The FCC adopted the rules for the 3.65 – 3.7 GHz band in May 2007, a good nine years after it first proposed to allocate the band to non-Government fixed services on a primary basis. This timeline coincided with parallel development of WiMAX where equipment based on the fixed version of the standard (IEEE 802.16d) first came to… Read More »
There are several problems to overcome in making spectrum sharing a reality. Some are technical but more often than not, it is easier to overcome those hurdles than commercial ones. So what are those challenges? And when can we expect to resolve them to make spectrum sharing a reality?
In a bold move, the President’s Council of Advisors on Science and Technology (PCAST) recommended for federal spectrum to be shared between federal and private sector. This radical departure from “business as usual” when it comes to spectrum management holds much promise for accelerating innovation in the wireless industry.
In the most recent deal, AT&T filed to acquire Nextwave’s WCS (Wireless Communication Services) and AWS (Advanced Wireless Services) assets for $650 million. The bulk of this deal is about the WCS band, so what is this deal about and what does AT&T get for the money?
When the WCS band was first auctioned off in 1997, 30 MHz of spectrum in 2.3 GHz was sold for $14.8 million. At the time, it seems reasonable to pay that much for spectrum with stringent regulatory requirements on RF out of band emissions to protect the adjacent satellite DARS band (Digital Audio Radio Service). Now, the picture… Read More »
The success of personal wireless communications may have been inevitable: communications is an essential tenant of human social structure. Coupled with the proliferation of wireless communication has been a drive to open up new bands of frequency spectrum. The most recent example is the millimeter wave band around 60 GHz which was assigned for unlicensed use and is… Read More »
The 2.5 GHz LTE auction in Brazil came to an end last week with total proceedings of 2.96 Billion Real ($1.42 Billion). The spectrum included a sliver of 450 MHz spectrum for rural access which regulator Anatel was not able to auction independently and was later included with the 2.5 GHz licenses.
I want to quickly summarize here the rules for the Canadian 700 auction which were recently released by Industry Canada (IC).
Should operators deploy a macro or micro cellular architecture in 2.5 GHz band? This is not a trivial question particularly for an incumbent wireless operator that already holds spectrum in lower spectrum bands. The same can be said of Greenfields looking to capitalize on the exponential demand for wireless data services.
The rules for the upcoming 700 MHz spectrum auction are set to be announced soon after parliament returns from its two months winter recess on January 30th. In the lead up, we’ve had an amazing debate raging between the incumbents (Rogers, Bell and Telus) who back an open auction and the new entrants (Wind, Mobilicity, Public Mobile and… Read More »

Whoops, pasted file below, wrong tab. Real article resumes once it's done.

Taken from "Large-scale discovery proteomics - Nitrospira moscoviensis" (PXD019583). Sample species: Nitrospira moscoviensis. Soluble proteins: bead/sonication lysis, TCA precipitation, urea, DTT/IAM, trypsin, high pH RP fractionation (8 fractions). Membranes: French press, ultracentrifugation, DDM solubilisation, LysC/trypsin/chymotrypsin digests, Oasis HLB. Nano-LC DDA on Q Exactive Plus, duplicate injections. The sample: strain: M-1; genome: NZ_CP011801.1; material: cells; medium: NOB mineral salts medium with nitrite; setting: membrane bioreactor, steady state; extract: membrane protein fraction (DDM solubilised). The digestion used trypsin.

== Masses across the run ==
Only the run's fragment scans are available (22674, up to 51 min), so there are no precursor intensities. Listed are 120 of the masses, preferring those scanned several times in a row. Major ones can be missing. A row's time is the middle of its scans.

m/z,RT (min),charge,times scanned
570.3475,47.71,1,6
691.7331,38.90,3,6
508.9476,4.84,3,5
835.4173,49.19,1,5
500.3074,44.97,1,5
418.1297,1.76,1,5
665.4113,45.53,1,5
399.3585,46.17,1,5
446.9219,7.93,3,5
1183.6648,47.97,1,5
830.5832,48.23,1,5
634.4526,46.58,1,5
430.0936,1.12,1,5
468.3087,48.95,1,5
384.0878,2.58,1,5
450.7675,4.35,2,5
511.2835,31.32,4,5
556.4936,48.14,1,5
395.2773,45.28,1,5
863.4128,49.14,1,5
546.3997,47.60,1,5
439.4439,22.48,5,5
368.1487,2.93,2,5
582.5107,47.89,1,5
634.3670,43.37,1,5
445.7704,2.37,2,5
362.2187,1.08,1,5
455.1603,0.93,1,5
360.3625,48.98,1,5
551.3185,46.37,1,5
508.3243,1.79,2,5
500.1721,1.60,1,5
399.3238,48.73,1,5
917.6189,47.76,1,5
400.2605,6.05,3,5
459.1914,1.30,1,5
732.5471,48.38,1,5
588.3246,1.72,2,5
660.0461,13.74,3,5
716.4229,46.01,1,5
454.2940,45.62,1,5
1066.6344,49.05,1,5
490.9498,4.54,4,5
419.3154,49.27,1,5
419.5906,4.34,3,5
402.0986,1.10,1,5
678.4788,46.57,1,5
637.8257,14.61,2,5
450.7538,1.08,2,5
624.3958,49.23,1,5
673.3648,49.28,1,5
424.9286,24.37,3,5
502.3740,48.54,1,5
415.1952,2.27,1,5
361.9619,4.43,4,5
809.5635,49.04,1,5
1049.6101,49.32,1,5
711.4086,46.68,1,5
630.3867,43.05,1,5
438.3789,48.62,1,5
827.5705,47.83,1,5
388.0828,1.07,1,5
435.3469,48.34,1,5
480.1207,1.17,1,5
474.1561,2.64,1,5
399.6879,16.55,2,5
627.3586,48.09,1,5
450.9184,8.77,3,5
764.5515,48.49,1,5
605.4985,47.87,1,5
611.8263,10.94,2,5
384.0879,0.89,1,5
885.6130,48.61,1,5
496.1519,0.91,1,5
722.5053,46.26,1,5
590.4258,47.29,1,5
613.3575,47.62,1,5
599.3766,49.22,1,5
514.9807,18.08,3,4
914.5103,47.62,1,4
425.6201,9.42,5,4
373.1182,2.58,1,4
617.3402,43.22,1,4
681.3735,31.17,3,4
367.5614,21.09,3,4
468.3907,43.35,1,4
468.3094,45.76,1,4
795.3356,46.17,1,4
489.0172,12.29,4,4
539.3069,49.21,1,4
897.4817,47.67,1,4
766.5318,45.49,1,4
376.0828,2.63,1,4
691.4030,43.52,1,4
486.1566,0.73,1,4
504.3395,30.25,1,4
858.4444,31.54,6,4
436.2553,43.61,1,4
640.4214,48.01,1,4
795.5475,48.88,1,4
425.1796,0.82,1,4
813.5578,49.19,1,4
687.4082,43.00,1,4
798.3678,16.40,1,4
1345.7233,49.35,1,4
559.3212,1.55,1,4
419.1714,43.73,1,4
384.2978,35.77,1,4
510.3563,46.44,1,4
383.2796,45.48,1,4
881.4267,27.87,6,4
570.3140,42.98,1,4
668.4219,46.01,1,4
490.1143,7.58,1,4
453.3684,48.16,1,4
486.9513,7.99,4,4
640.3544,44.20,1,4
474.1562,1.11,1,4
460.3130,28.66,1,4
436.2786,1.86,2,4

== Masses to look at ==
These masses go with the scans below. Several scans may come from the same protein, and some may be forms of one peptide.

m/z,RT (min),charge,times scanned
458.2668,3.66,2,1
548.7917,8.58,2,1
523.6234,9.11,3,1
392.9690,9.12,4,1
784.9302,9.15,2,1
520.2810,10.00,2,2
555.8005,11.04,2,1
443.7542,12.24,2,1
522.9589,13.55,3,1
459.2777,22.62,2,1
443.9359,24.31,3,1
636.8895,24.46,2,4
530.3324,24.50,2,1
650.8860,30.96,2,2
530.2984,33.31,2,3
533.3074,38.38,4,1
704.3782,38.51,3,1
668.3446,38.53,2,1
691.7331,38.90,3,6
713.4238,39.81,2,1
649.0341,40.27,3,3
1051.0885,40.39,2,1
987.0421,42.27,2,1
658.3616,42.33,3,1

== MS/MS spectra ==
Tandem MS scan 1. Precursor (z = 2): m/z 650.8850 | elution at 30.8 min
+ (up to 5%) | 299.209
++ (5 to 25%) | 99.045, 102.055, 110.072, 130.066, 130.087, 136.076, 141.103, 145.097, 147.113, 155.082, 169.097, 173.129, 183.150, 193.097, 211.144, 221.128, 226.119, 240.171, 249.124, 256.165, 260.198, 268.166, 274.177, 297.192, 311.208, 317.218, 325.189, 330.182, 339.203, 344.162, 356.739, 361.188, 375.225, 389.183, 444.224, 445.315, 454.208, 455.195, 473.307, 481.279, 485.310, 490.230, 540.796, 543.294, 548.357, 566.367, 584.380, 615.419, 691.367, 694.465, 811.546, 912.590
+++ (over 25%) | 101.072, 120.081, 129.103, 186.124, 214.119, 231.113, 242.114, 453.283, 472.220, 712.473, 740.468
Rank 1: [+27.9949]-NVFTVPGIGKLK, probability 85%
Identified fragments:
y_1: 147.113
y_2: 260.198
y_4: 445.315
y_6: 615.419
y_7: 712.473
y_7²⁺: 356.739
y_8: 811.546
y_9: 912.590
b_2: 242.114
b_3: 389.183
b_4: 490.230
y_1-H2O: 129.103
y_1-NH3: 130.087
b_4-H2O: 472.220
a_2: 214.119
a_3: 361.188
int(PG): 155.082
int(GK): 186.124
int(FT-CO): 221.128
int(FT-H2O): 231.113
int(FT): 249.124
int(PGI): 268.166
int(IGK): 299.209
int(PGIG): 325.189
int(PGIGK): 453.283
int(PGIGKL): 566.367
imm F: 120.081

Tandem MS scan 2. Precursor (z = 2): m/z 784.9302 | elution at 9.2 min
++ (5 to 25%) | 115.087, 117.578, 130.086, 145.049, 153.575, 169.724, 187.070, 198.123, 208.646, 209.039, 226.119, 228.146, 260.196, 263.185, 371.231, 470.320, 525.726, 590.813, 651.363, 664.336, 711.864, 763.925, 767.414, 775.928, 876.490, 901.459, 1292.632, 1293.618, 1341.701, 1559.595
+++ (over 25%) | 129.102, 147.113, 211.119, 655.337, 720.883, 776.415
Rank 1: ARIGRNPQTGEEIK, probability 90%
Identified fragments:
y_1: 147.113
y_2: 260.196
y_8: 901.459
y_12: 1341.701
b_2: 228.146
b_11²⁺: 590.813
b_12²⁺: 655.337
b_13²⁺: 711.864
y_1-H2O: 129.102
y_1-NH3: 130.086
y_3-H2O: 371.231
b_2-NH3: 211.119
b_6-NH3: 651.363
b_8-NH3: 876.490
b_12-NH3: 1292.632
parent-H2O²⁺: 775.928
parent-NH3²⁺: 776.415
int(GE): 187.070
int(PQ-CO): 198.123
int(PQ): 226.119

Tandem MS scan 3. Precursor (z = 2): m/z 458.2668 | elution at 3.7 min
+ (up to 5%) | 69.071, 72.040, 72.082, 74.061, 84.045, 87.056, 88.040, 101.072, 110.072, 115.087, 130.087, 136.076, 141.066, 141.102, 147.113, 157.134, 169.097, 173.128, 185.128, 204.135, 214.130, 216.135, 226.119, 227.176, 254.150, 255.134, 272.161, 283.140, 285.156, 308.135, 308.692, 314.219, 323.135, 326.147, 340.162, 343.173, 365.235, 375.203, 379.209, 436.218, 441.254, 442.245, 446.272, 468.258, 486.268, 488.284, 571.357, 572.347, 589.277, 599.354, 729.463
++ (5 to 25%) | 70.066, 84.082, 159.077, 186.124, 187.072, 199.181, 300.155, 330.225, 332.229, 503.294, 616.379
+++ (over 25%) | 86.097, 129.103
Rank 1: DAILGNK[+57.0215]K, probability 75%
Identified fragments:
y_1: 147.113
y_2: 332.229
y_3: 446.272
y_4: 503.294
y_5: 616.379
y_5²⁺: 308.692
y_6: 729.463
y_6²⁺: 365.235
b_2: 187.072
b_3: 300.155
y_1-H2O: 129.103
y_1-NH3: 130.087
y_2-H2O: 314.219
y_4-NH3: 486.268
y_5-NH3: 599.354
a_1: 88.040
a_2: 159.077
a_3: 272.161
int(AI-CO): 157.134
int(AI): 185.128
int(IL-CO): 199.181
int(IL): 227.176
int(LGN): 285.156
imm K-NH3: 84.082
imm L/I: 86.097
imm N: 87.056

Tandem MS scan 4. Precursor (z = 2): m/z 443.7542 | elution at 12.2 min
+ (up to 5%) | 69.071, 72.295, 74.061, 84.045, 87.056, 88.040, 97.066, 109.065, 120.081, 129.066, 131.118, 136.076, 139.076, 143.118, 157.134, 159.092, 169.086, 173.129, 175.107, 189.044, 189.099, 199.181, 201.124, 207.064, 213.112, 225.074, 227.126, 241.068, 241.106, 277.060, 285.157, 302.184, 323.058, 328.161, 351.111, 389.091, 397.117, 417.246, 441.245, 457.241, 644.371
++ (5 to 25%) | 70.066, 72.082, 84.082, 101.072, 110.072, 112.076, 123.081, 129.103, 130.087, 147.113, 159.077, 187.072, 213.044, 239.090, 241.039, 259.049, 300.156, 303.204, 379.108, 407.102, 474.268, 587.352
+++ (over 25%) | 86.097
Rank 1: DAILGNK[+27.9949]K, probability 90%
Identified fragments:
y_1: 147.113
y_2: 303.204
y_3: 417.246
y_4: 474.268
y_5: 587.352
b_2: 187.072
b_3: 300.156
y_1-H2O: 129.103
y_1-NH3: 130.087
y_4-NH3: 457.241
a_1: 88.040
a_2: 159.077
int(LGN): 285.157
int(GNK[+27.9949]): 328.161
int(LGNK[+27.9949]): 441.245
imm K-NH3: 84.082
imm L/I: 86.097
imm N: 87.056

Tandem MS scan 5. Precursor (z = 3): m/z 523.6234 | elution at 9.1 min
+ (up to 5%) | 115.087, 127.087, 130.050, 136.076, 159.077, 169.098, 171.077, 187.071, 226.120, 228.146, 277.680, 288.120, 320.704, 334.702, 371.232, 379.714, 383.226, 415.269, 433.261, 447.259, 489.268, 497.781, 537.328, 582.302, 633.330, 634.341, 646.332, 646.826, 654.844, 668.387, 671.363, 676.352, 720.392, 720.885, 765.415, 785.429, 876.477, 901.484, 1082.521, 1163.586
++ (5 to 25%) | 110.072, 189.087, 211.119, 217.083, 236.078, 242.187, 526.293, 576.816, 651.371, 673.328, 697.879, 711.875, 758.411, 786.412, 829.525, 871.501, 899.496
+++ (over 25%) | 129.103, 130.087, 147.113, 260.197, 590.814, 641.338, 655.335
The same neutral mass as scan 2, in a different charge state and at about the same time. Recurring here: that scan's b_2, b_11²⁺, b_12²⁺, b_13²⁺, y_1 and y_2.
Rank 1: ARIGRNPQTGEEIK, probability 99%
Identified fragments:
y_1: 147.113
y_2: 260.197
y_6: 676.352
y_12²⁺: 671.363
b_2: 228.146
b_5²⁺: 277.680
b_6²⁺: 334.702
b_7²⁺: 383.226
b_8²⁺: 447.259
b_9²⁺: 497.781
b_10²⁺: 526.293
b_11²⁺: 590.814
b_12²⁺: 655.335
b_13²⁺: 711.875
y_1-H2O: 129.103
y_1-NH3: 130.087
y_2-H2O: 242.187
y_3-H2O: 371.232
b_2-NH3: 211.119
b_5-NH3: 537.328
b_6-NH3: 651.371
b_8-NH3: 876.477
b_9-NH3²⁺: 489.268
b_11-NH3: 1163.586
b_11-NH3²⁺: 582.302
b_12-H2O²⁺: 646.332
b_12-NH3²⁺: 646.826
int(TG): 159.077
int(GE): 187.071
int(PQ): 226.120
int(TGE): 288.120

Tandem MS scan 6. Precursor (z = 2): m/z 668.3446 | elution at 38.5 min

Large amounts of spectrum in the 2.5-2.7 GHz band are available now for mobile network deployments. Spectrum auctions in Europe in the past two years made much of the 190 MHz available to network operators. This band sold at a significant discount to the 800 MHz band (between 5 – 35x). While in the United States Clearwire used this band to deploy WiMAX, in Europe, operators are unanimous of LTE. So, what are the deployment options?
On December 22, the FCC approved of AT&T’s purchase of the unpaired D and E blocks from Qualcomm for a total of $1.925 Billion. What went missing in most media reports that the D and E bands are unpaired 6 MHz bands in what’s commonly known as the “lower 700 MHz band.”
The year closes with the 800 MHz spectrum auction in France where the regulator Arcep finishes with a bang netting €2.639 billion for the 60 MHz made available. In September, Arcep raised €936 million from the sale of 2.6 GHz spectrum for a total of €3.6bn, about €1.6bn over the €2.5bn reserve price.
The 2.6 GHz spectrum auction in Belgium closed yesterday after it netted a total of €77.8 million for a total of 155 MHz. Although the media reported the outcome as being low, I think the price is representative for this band at 4.6 euro cents per MHz-PoP. This is more so the case as the license is valid for 15 years while in other countries the licenses are for period of up to 20 years.
After 22 days and 469 rounds, the 4G frequency spectrum auction in Italy closed on September 29th netting the government over €3.9 billion. By all measures, the auction was a great success with prices exceeding the reserve prices in a country that has not been far from the epicenter of financial turbulence in the Eurozone.